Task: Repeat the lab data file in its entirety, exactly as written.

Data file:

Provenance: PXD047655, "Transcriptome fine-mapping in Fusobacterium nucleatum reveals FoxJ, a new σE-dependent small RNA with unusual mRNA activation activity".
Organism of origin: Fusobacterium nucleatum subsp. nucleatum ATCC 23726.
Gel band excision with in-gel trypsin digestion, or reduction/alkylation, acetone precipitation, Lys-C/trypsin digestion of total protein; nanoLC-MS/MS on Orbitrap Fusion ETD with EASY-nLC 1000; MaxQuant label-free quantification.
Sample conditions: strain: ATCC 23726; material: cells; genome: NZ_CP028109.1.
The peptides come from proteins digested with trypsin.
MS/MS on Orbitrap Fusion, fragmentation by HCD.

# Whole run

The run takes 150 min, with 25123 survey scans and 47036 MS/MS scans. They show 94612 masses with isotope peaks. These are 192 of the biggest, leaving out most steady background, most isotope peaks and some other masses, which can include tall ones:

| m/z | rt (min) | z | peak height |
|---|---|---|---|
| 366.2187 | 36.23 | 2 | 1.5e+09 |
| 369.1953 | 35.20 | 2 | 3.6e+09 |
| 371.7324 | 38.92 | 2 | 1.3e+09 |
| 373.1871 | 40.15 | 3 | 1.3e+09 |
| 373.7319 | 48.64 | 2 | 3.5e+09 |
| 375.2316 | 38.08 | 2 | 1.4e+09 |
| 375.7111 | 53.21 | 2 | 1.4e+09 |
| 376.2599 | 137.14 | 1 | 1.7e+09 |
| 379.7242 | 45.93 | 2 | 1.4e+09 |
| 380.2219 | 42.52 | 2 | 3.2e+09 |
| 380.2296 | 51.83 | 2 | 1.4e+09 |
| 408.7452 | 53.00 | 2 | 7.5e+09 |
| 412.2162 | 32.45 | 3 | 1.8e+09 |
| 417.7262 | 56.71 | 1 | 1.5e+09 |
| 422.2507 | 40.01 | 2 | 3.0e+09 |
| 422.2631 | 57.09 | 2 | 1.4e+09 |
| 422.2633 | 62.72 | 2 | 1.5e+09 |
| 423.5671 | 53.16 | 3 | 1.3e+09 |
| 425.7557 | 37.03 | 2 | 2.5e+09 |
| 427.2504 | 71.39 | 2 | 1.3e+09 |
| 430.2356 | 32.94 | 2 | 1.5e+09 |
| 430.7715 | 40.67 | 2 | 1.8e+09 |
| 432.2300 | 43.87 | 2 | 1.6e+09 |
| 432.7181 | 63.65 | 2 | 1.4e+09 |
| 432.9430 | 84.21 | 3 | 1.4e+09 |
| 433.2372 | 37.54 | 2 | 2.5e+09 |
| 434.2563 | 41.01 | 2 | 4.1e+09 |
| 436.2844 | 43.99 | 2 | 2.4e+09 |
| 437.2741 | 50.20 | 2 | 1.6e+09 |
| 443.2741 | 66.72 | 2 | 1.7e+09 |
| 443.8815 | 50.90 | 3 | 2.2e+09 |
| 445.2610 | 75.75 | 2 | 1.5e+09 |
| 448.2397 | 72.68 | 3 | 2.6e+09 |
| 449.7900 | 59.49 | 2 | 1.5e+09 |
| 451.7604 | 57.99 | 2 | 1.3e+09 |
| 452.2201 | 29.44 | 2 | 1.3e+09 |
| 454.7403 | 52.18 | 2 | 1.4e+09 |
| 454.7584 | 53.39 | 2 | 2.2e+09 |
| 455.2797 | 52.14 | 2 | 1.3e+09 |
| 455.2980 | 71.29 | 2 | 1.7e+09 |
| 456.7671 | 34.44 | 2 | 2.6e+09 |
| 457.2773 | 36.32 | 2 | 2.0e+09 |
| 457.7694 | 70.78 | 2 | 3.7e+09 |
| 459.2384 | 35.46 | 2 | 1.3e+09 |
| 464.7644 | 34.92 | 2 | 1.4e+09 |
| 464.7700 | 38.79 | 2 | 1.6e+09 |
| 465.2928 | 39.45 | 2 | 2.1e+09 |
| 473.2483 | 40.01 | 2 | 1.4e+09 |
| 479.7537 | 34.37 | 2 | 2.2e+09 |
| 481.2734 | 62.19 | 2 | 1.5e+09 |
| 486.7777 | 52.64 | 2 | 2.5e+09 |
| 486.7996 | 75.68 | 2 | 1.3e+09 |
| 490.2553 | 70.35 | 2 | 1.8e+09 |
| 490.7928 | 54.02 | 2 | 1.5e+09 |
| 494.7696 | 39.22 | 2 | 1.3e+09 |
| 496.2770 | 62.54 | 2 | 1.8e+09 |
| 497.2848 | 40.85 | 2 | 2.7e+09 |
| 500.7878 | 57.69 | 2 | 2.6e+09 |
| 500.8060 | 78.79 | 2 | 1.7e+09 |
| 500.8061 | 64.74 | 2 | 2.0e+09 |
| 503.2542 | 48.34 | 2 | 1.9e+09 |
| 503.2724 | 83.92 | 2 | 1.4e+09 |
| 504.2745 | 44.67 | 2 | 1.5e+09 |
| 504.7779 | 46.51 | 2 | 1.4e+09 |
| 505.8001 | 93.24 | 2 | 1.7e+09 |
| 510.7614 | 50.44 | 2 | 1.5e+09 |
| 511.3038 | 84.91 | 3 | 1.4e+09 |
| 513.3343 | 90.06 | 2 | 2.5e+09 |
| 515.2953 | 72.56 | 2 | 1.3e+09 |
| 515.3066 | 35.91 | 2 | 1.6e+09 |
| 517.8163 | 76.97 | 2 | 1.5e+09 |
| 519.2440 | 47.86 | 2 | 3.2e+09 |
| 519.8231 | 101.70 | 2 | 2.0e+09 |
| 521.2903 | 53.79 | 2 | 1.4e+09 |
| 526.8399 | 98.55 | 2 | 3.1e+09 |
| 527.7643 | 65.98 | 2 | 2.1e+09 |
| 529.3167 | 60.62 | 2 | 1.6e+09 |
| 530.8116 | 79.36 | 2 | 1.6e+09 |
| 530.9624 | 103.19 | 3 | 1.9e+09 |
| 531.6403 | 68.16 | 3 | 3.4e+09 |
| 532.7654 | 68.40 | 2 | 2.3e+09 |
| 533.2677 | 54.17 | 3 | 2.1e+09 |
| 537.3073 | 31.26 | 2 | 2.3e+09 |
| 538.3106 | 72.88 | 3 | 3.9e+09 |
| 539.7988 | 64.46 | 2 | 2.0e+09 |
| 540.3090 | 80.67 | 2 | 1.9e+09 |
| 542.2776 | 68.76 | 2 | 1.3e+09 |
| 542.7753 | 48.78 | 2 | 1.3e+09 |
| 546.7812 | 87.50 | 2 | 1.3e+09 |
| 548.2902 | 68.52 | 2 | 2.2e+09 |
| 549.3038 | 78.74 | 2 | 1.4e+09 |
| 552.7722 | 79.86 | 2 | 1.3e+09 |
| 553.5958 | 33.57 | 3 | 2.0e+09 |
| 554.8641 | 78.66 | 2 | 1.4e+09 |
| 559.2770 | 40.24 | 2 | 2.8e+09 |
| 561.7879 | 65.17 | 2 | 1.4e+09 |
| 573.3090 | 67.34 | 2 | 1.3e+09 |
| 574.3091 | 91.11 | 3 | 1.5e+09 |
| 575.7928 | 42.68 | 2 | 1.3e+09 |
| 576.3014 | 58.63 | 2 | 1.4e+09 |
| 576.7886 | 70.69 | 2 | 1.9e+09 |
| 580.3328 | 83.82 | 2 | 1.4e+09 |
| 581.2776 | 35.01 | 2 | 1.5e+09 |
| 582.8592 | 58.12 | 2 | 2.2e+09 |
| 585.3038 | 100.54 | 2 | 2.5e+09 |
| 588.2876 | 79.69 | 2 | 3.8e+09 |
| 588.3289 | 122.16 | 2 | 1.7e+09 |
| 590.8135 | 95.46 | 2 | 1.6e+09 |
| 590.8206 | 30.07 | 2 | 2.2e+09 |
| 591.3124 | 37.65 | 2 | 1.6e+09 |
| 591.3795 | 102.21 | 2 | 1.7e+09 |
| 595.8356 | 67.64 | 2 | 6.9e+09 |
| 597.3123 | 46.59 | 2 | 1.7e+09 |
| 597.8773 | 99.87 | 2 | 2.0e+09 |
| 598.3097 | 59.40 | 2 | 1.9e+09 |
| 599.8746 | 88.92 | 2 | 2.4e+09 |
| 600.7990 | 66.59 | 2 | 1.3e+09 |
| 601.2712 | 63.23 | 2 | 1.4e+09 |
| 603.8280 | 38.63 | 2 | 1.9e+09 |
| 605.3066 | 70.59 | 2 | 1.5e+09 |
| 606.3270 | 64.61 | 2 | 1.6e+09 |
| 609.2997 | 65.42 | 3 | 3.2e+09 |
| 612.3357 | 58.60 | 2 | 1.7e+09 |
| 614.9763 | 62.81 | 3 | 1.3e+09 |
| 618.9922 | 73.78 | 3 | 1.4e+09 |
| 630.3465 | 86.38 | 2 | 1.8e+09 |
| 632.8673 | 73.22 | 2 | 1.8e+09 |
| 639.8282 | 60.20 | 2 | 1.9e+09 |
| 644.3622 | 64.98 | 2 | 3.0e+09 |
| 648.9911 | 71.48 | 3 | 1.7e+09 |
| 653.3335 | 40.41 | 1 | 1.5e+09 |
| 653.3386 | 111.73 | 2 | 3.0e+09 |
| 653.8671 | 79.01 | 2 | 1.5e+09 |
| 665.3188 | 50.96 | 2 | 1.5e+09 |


Provenance: PXD047655, "Transcriptome fine-mapping in Fusobacterium nucleatum reveals FoxJ, a new σE-dependent small RNA with unusual mRNA activation activity".
Organism of origin: Fusobacterium nucleatum subsp. nucleatum ATCC 23726.
Gel band excision with in-gel trypsin digestion, or reduction/alkylation, acetone precipitation, Lys-C/trypsin digestion of total protein; nanoLC-MS/MS on Orbitrap Fusion ETD with EASY-nLC 1000; MaxQuant label-free quantification.
Sample conditions: strain: ATCC 23726; material: cells; genome: NZ_CP028109.1.
The peptides come from proteins digested with trypsin.
MS/MS on Orbitrap Fusion, fragmentation by HCD.

# Whole run

The run takes 150 min, with 25123 survey scans and 47036 MS/MS scans. They show 94612 masses with isotope peaks. These are 192 of the biggest, leaving out most steady background, most isotope peaks and some other masses, which can include tall ones:

| m/z | rt (min) | z | peak height |
|---|---|---|---|
| 366.2187 | 36.23 | 2 | 1.5e+09 |
| 369.1953 | 35.20 | 2 | 3.6e+09 |
| 371.7324 | 38.92 | 2 | 1.3e+09 |
| 373.1871 | 40.15 | 3 | 1.3e+09 |
| 373.7319 | 48.64 | 2 | 3.5e+09 |
| 375.2316 | 38.08 | 2 | 1.4e+09 |
| 375.7111 | 53.21 | 2 | 1.4e+09 |
| 376.2599 | 137.14 | 1 | 1.7e+09 |
| 379.7242 | 45.93 | 2 | 1.4e+09 |
| 380.2219 | 42.52 | 2 | 3.2e+09 |
| 380.2296 | 51.83 | 2 | 1.4e+09 |
| 408.7452 | 53.00 | 2 | 7.5e+09 |
| 412.2162 | 32.45 | 3 | 1.8e+09 |
| 417.7262 | 56.71 | 1 | 1.5e+09 |
| 422.2507 | 40.01 | 2 | 3.0e+09 |
| 422.2631 | 57.09 | 2 | 1.4e+09 |
| 422.2633 | 62.72 | 2 | 1.5e+09 |
| 423.5671 | 53.16 | 3 | 1.3e+09 |
| 425.7557 | 37.03 | 2 | 2.5e+09 |
| 427.2504 | 71.39 | 2 | 1.3e+09 |
| 430.2356 | 32.94 | 2 | 1.5e+09 |
| 430.7715 | 40.67 | 2 | 1.8e+09 |
| 432.2300 | 43.87 | 2 | 1.6e+09 |
| 432.7181 | 63.65 | 2 | 1.4e+09 |
| 432.9430 | 84.21 | 3 | 1.4e+09 |
| 433.2372 | 37.54 | 2 | 2.5e+09 |
| 434.2563 | 41.01 | 2 | 4.1e+09 |
| 436.2844 | 43.99 | 2 | 2.4e+09 |
| 437.2741 | 50.20 | 2 | 1.6e+09 |
| 443.2741 | 66.72 | 2 | 1.7e+09 |
| 443.8815 | 50.90 | 3 | 2.2e+09 |
| 445.2610 | 75.75 | 2 | 1.5e+09 |
| 448.2397 | 72.68 | 3 | 2.6e+09 |
| 449.7900 | 59.49 | 2 | 1.5e+09 |
| 451.7604 | 57.99 | 2 | 1.3e+09 |
| 452.2201 | 29.44 | 2 | 1.3e+09 |
| 454.7403 | 52.18 | 2 | 1.4e+09 |
| 454.7584 | 53.39 | 2 | 2.2e+09 |
| 455.2797 | 52.14 | 2 | 1.3e+09 |
| 455.2980 | 71.29 | 2 | 1.7e+09 |
| 456.7671 | 34.44 | 2 | 2.6e+09 |
| 457.2773 | 36.32 | 2 | 2.0e+09 |
| 457.7694 | 70.78 | 2 | 3.7e+09 |
| 459.2384 | 35.46 | 2 | 1.3e+09 |
| 464.7644 | 34.92 | 2 | 1.4e+09 |
| 464.7700 | 38.79 | 2 | 1.6e+09 |
| 465.2928 | 39.45 | 2 | 2.1e+09 |
| 473.2483 | 40.01 | 2 | 1.4e+09 |
| 479.7537 | 34.37 | 2 | 2.2e+09 |
| 481.2734 | 62.19 | 2 | 1.5e+09 |
| 486.7777 | 52.64 | 2 | 2.5e+09 |
| 486.7996 | 75.68 | 2 | 1.3e+09 |
| 490.2553 | 70.35 | 2 | 1.8e+09 |
| 490.7928 | 54.02 | 2 | 1.5e+09 |
| 494.7696 | 39.22 | 2 | 1.3e+09 |
| 496.2770 | 62.54 | 2 | 1.8e+09 |
| 497.2848 | 40.85 | 2 | 2.7e+09 |
| 500.7878 | 57.69 | 2 | 2.6e+09 |
| 500.8060 | 78.79 | 2 | 1.7e+09 |
| 500.8061 | 64.74 | 2 | 2.0e+09 |
| 503.2542 | 48.34 | 2 | 1.9e+09 |
| 503.2724 | 83.92 | 2 | 1.4e+09 |
| 504.2745 | 44.67 | 2 | 1.5e+09 |
| 504.7779 | 46.51 | 2 | 1.4e+09 |
| 505.8001 | 93.24 | 2 | 1.7e+09 |
| 510.7614 | 50.44 | 2 | 1.5e+09 |
| 511.3038 | 84.91 | 3 | 1.4e+09 |
| 513.3343 | 90.06 | 2 | 2.5e+09 |
| 515.2953 | 72.56 | 2 | 1.3e+09 |
| 515.3066 | 35.91 | 2 | 1.6e+09 |
| 517.8163 | 76.97 | 2 | 1.5e+09 |
| 519.2440 | 47.86 | 2 | 3.2e+09 |
| 519.8231 | 101.70 | 2 | 2.0e+09 |
| 521.2903 | 53.79 | 2 | 1.4e+09 |
| 526.8399 | 98.55 | 2 | 3.1e+09 |
| 527.7643 | 65.98 | 2 | 2.1e+09 |
| 529.3167 | 60.62 | 2 | 1.6e+09 |
| 530.8116 | 79.36 | 2 | 1.6e+09 |
| 530.9624 | 103.19 | 3 | 1.9e+09 |
| 531.6403 | 68.16 | 3 | 3.4e+09 |
| 532.7654 | 68.40 | 2 | 2.3e+09 |
| 533.2677 | 54.17 | 3 | 2.1e+09 |
| 537.3073 | 31.26 | 2 | 2.3e+09 |
| 538.3106 | 72.88 | 3 | 3.9e+09 |
| 539.7988 | 64.46 | 2 | 2.0e+09 |
| 540.3090 | 80.67 | 2 | 1.9e+09 |
| 542.2776 | 68.76 | 2 | 1.3e+09 |
| 542.7753 | 48.78 | 2 | 1.3e+09 |
| 546.7812 | 87.50 | 2 | 1.3e+09 |
| 548.2902 | 68.52 | 2 | 2.2e+09 |
| 549.3038 | 78.74 | 2 | 1.4e+09 |
| 552.7722 | 79.86 | 2 | 1.3e+09 |
| 553.5958 | 33.57 | 3 | 2.0e+09 |
| 554.8641 | 78.66 | 2 | 1.4e+09 |
| 559.2770 | 40.24 | 2 | 2.8e+09 |
| 561.7879 | 65.17 | 2 | 1.4e+09 |
| 573.3090 | 67.34 | 2 | 1.3e+09 |
| 574.3091 | 91.11 | 3 | 1.5e+09 |
| 575.7928 | 42.68 | 2 | 1.3e+09 |
| 576.3014 | 58.63 | 2 | 1.4e+09 |
| 576.7886 | 70.69 | 2 | 1.9e+09 |
| 580.3328 | 83.82 | 2 | 1.4e+09 |
| 581.2776 | 35.01 | 2 | 1.5e+09 |
| 582.8592 | 58.12 | 2 | 2.2e+09 |
| 585.3038 | 100.54 | 2 | 2.5e+09 |
| 588.2876 | 79.69 | 2 | 3.8e+09 |
| 588.3289 | 122.16 | 2 | 1.7e+09 |
| 590.8135 | 95.46 | 2 | 1.6e+09 |
| 590.8206 | 30.07 | 2 | 2.2e+09 |
| 591.3124 | 37.65 | 2 | 1.6e+09 |
| 591.3795 | 102.21 | 2 | 1.7e+09 |
| 595.8356 | 67.64 | 2 | 6.9e+09 |
| 597.3123 | 46.59 | 2 | 1.7e+09 |
| 597.8773 | 99.87 | 2 | 2.0e+09 |
| 598.3097 | 59.40 | 2 | 1.9e+09 |
| 599.8746 | 88.92 | 2 | 2.4e+09 |
| 600.7990 | 66.59 | 2 | 1.3e+09 |
| 601.2712 | 63.23 | 2 | 1.4e+09 |
| 603.8280 | 38.63 | 2 | 1.9e+09 |
| 605.3066 | 70.59 | 2 | 1.5e+09 |
| 606.3270 | 64.61 | 2 | 1.6e+09 |
| 609.2997 | 65.42 | 3 | 3.2e+09 |
| 612.3357 | 58.60 | 2 | 1.7e+09 |
| 614.9763 | 62.81 | 3 | 1.3e+09 |
| 618.9922 | 73.78 | 3 | 1.4e+09 |
| 630.3465 | 86.38 | 2 | 1.8e+09 |
| 632.8673 | 73.22 | 2 | 1.8e+09 |
| 639.8282 | 60.20 | 2 | 1.9e+09 |
| 644.3622 | 64.98 | 2 | 3.0e+09 |
| 648.9911 | 71.48 | 3 | 1.7e+09 |
| 653.3335 | 40.41 | 1 | 1.5e+09 |
| 653.3386 | 111.73 | 2 | 3.0e+09 |
| 653.8671 | 79.01 | 2 | 1.5e+09 |
| 665.3188 | 50.96 | 2 | 1.5e+09 |